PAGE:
Today I’ve driven all over the state of Connecticut, and I’ll be honest, I look at the woods and see the ghosts of the Pequot who conceded this land to English settlers. I also think of Benedict Arnold, a native son of Connecticut, betraying his own neighbors in battle after he defected. These woods could talk, if given the chance. Instead I rely on the whispers of those who came before, and it’s really hard to hear them over the hum of highway traffic and bulldozers clearing more land for commercial development. There’s a lot I love about Connecticut, but the ever-expanding development isn’t one of those things. Knowing the history of a place makes you angry when you see that place abused, and too much development feels abusive to me. Does that make me a preservationist? Probably. Venus and the moon are dancing this evening, and the wind is howling in Connecticut, as if voicing it’s displeasure at being left out of the tango in the sky. I stared at the two for a few minutes and left them to finish their dance as I checked into my hotel for the night. It’s not lost on me that I complain about development while staying in hotels and driving on highways and visiting customers in office buildings. I don’t have a problem with development when it’s done well, it just seems to be mostly down and dirty profit-maximization development in most cases, and where’s the magic in that? I love the quiet corners of Connecticut, and wish that there were more of them preserved for the future.
“We write to taste life twice, in the moment and in retrospect.” – Anais Nin
The beauty of writing every day is in the magic you relive in the moments you’ve lived, and in pulling magic out of the air that you weren’t even aware of until you start typing. I’m not sure why I waited so long to begin writing, but I know I can’t go back to not doing it. Writing is transformative for the writer, as reading is for the reader. I’m currently being transformed by reading Josh Waitzkin, Leo Tolstoy, Ryan Holiday, Jack Gilbert, Mary Oliver and Nathaniel Philbrick. I’m in a routine where I’ll read a few pages of Waitzin, Tolstoy and Holiday in succession and a poem or two from Gilbert and Oliver early in the morning. I read Philbrick in the evening in a traditional book because I appreciate the tactile experience of reading a book more in the evenings and don’t want to start my day wearing reading glasses, thank you.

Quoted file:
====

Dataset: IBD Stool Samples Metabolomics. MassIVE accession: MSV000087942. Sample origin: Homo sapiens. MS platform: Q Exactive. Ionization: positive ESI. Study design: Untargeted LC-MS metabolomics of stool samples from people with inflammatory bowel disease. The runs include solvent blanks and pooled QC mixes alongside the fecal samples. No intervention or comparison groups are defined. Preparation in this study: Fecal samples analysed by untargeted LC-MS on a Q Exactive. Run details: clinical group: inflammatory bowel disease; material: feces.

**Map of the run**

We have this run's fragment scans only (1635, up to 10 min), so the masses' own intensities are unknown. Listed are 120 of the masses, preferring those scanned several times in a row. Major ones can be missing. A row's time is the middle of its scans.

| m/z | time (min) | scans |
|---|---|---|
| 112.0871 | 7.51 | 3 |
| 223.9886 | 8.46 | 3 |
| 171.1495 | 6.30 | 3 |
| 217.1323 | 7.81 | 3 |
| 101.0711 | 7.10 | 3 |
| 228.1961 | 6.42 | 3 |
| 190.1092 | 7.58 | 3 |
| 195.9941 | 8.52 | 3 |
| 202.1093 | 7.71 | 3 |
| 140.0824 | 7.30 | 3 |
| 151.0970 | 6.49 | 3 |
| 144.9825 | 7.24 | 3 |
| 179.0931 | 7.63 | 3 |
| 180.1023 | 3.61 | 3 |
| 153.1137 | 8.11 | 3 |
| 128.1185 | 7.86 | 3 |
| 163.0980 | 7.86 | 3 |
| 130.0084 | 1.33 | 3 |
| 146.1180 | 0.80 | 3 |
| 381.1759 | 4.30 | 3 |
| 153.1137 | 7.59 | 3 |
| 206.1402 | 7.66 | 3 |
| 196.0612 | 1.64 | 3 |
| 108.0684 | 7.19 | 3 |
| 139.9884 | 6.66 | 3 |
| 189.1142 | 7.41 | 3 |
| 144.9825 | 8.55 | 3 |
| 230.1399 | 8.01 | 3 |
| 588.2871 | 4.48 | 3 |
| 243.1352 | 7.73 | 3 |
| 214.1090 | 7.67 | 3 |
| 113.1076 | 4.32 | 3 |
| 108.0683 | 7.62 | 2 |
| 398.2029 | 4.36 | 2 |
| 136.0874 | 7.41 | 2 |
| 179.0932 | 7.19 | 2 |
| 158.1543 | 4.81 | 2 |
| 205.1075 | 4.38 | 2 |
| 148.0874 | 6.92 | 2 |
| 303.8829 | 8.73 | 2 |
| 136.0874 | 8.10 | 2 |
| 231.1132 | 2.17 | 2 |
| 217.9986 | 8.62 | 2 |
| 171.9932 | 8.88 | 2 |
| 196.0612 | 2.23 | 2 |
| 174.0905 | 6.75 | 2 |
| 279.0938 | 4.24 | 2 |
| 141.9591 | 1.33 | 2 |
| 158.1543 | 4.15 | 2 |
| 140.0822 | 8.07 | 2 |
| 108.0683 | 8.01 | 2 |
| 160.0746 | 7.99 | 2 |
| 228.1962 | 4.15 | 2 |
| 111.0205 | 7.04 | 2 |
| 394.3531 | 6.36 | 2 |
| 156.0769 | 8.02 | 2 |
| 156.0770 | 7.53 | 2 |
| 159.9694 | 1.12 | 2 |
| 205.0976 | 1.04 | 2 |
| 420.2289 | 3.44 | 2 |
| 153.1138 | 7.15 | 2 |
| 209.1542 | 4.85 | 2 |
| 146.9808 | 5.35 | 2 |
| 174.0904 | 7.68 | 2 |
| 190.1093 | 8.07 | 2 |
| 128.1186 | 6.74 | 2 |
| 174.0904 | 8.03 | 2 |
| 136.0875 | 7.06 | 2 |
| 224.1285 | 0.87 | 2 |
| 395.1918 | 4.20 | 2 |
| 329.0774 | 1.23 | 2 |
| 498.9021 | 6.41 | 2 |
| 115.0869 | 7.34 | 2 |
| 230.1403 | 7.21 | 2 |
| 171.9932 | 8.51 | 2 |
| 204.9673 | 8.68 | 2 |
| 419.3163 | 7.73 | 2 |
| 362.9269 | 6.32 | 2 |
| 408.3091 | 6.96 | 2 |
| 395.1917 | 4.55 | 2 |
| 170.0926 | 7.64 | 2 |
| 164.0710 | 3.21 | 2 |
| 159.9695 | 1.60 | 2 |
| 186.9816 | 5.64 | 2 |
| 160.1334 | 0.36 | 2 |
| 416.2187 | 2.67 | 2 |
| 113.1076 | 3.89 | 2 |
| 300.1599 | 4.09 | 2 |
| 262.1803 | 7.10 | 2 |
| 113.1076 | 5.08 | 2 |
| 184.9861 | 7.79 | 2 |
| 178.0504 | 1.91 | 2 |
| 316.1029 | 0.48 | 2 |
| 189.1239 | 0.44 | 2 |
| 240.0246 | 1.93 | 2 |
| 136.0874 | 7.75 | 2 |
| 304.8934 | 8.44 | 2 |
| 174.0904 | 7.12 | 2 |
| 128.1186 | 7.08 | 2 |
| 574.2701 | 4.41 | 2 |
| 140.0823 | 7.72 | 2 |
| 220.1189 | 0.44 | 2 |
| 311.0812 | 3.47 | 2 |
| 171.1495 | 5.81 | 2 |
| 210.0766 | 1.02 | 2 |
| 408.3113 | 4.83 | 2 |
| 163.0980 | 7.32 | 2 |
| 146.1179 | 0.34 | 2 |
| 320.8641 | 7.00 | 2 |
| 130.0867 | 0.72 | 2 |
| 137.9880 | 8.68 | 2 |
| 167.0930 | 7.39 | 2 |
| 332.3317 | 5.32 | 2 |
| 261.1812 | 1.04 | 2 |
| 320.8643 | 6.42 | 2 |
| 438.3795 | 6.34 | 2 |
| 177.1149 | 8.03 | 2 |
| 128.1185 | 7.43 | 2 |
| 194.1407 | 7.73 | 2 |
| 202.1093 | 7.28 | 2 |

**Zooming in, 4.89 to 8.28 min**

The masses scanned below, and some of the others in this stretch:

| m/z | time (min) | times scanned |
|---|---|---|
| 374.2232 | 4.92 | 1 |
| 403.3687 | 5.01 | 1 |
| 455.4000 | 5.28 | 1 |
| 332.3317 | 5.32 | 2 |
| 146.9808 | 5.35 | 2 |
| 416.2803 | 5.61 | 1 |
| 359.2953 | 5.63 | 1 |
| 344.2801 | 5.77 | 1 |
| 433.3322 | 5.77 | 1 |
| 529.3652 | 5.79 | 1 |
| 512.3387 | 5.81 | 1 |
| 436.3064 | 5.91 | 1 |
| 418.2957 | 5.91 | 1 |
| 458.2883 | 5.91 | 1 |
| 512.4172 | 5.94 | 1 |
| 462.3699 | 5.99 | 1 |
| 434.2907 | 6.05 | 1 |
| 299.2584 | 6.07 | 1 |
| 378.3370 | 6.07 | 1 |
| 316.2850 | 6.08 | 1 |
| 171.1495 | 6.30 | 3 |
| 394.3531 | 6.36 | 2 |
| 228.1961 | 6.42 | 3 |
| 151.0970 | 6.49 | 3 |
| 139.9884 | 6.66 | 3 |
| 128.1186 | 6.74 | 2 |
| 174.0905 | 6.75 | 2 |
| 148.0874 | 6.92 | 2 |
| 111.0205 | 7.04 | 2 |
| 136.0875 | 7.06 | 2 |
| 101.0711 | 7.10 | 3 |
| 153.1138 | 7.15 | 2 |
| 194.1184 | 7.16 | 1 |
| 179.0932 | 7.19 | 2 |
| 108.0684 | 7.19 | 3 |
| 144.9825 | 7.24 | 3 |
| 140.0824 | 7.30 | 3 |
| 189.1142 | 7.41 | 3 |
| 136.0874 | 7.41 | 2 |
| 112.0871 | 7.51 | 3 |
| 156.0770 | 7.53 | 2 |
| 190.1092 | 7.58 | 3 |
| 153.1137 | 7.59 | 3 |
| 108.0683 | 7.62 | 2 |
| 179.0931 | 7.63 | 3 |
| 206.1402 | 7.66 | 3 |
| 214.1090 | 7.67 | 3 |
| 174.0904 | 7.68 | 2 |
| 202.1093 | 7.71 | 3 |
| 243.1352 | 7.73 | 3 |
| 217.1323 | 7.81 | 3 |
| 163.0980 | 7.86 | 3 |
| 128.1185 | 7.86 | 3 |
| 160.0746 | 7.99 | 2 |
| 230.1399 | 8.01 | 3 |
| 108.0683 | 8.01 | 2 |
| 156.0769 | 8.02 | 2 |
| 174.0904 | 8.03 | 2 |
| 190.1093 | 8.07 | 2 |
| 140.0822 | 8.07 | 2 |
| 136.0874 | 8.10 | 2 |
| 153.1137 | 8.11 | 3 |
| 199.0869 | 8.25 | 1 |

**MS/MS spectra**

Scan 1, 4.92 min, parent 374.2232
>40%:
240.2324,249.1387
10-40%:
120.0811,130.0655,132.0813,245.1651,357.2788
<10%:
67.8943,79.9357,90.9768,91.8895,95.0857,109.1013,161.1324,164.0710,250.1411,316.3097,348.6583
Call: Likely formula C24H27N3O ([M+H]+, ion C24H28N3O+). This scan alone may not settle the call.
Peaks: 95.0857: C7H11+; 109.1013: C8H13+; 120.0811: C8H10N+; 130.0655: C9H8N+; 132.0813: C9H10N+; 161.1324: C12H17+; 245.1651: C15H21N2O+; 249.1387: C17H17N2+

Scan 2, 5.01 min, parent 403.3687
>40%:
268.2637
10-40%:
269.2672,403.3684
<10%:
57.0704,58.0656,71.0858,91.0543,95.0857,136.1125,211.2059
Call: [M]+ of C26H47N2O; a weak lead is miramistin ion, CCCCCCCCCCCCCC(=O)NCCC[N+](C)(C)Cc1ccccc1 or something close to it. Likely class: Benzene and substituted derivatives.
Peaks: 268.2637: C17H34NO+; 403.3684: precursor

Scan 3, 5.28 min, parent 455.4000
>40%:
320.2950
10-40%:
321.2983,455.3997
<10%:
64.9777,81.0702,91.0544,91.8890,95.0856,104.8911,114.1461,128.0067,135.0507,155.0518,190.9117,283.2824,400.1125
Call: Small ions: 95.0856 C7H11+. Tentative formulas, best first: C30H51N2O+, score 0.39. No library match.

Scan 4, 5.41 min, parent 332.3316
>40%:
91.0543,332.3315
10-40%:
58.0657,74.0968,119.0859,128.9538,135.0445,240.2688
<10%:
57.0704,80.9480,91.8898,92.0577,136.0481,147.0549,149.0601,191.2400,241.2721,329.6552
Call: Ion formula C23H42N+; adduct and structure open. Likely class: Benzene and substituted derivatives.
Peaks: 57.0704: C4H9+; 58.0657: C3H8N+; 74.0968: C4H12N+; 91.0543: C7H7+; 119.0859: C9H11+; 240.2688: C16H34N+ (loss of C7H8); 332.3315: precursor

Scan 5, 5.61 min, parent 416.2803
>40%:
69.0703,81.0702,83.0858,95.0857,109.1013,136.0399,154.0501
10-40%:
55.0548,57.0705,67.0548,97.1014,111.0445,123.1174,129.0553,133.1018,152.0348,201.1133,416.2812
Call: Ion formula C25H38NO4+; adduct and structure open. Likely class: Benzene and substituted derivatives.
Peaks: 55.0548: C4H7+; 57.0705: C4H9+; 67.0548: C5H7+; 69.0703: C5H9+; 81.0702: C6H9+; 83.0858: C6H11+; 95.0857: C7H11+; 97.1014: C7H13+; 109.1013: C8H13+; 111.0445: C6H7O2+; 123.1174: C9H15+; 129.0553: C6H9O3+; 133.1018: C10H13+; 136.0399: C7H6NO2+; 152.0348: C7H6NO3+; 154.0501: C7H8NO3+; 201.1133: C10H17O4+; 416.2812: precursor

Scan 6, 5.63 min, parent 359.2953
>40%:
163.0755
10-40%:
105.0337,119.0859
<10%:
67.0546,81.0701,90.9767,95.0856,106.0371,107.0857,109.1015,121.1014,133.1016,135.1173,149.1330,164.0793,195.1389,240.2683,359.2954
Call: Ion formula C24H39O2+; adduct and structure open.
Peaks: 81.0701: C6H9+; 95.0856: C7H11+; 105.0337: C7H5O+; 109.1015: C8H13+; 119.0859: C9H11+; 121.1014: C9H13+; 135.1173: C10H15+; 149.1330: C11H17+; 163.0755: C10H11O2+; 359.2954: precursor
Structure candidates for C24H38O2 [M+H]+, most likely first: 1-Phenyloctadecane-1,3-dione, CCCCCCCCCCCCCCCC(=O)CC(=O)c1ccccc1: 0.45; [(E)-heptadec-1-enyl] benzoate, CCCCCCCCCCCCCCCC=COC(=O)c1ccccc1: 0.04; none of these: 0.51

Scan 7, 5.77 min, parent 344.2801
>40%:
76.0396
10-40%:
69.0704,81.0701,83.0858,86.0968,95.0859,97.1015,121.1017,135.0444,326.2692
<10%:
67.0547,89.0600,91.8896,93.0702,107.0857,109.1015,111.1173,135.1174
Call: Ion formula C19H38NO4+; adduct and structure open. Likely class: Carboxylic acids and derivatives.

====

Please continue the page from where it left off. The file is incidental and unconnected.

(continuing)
All this highway driving around Connecticut reminded me of an unpleasant moment five years ago as I was driving up I-95 through Connecticut. A man had committed suicide by jumping in front of an 18-wheeler that had no chance of swerving out of his way. I was close enough to the situation that they hadn’t covered up the body yet, and I still see the face of the man staring blankly in my direction as his broken body lay unnaturally twisted like a bag of laundry broke on the pavement. I’ve never been to war, but I imagine my experience with this man shortly after his demise was close to what a soldier might experience. One moment you’re talking to a person, the next they’re a corpse. We’re all just bags of flesh and blood and bones. What makes us alive is our spirit and an energy force of electrical and intangible energy. That man on the highway chose to give back his energy to the universe, and his body became nothing more than broken matter on the pavement. Aren’t we so much more than that?
That intangible energy carries on long after we’re gone through the people we’ve touched in our lives, but what of future generations who never knew us? Well, I never met Mark Twain or Henry David Thoreau or Mary Oliver, but I feel their intangible energy in the words that they write. I never met Katherine Hepburn but I feel her energy when I drive through Old Saybrook, Connecticut. And I never met Coleman Hawkins but I’m stopped in my tracks whenever I hear him preach through his saxophone playing Mood Indigo. We’re more than a bag of bones and blood. Our humanity comes from that intangible energy. When we interact with others face-to-face or through their words on the page it creates sparks, changing us. Don’t we owe it to the world to pay this energy forward? To weave our own version of magic?
So that’s the mission, isn’t it? Make it your life goal to take that intangible energy, that life force, and transcend the flesh and blood we live in. Offering more to the world requires learning more, seeking to understand more, observing more, and becoming more. And in return we reverberate beyond the now. That seems a better path to me. Focus on the contribution, and don’t worry about stupid things like WordPress changing you to Block Editor all the time. There’s so much more to do with the time you have. Get to it already.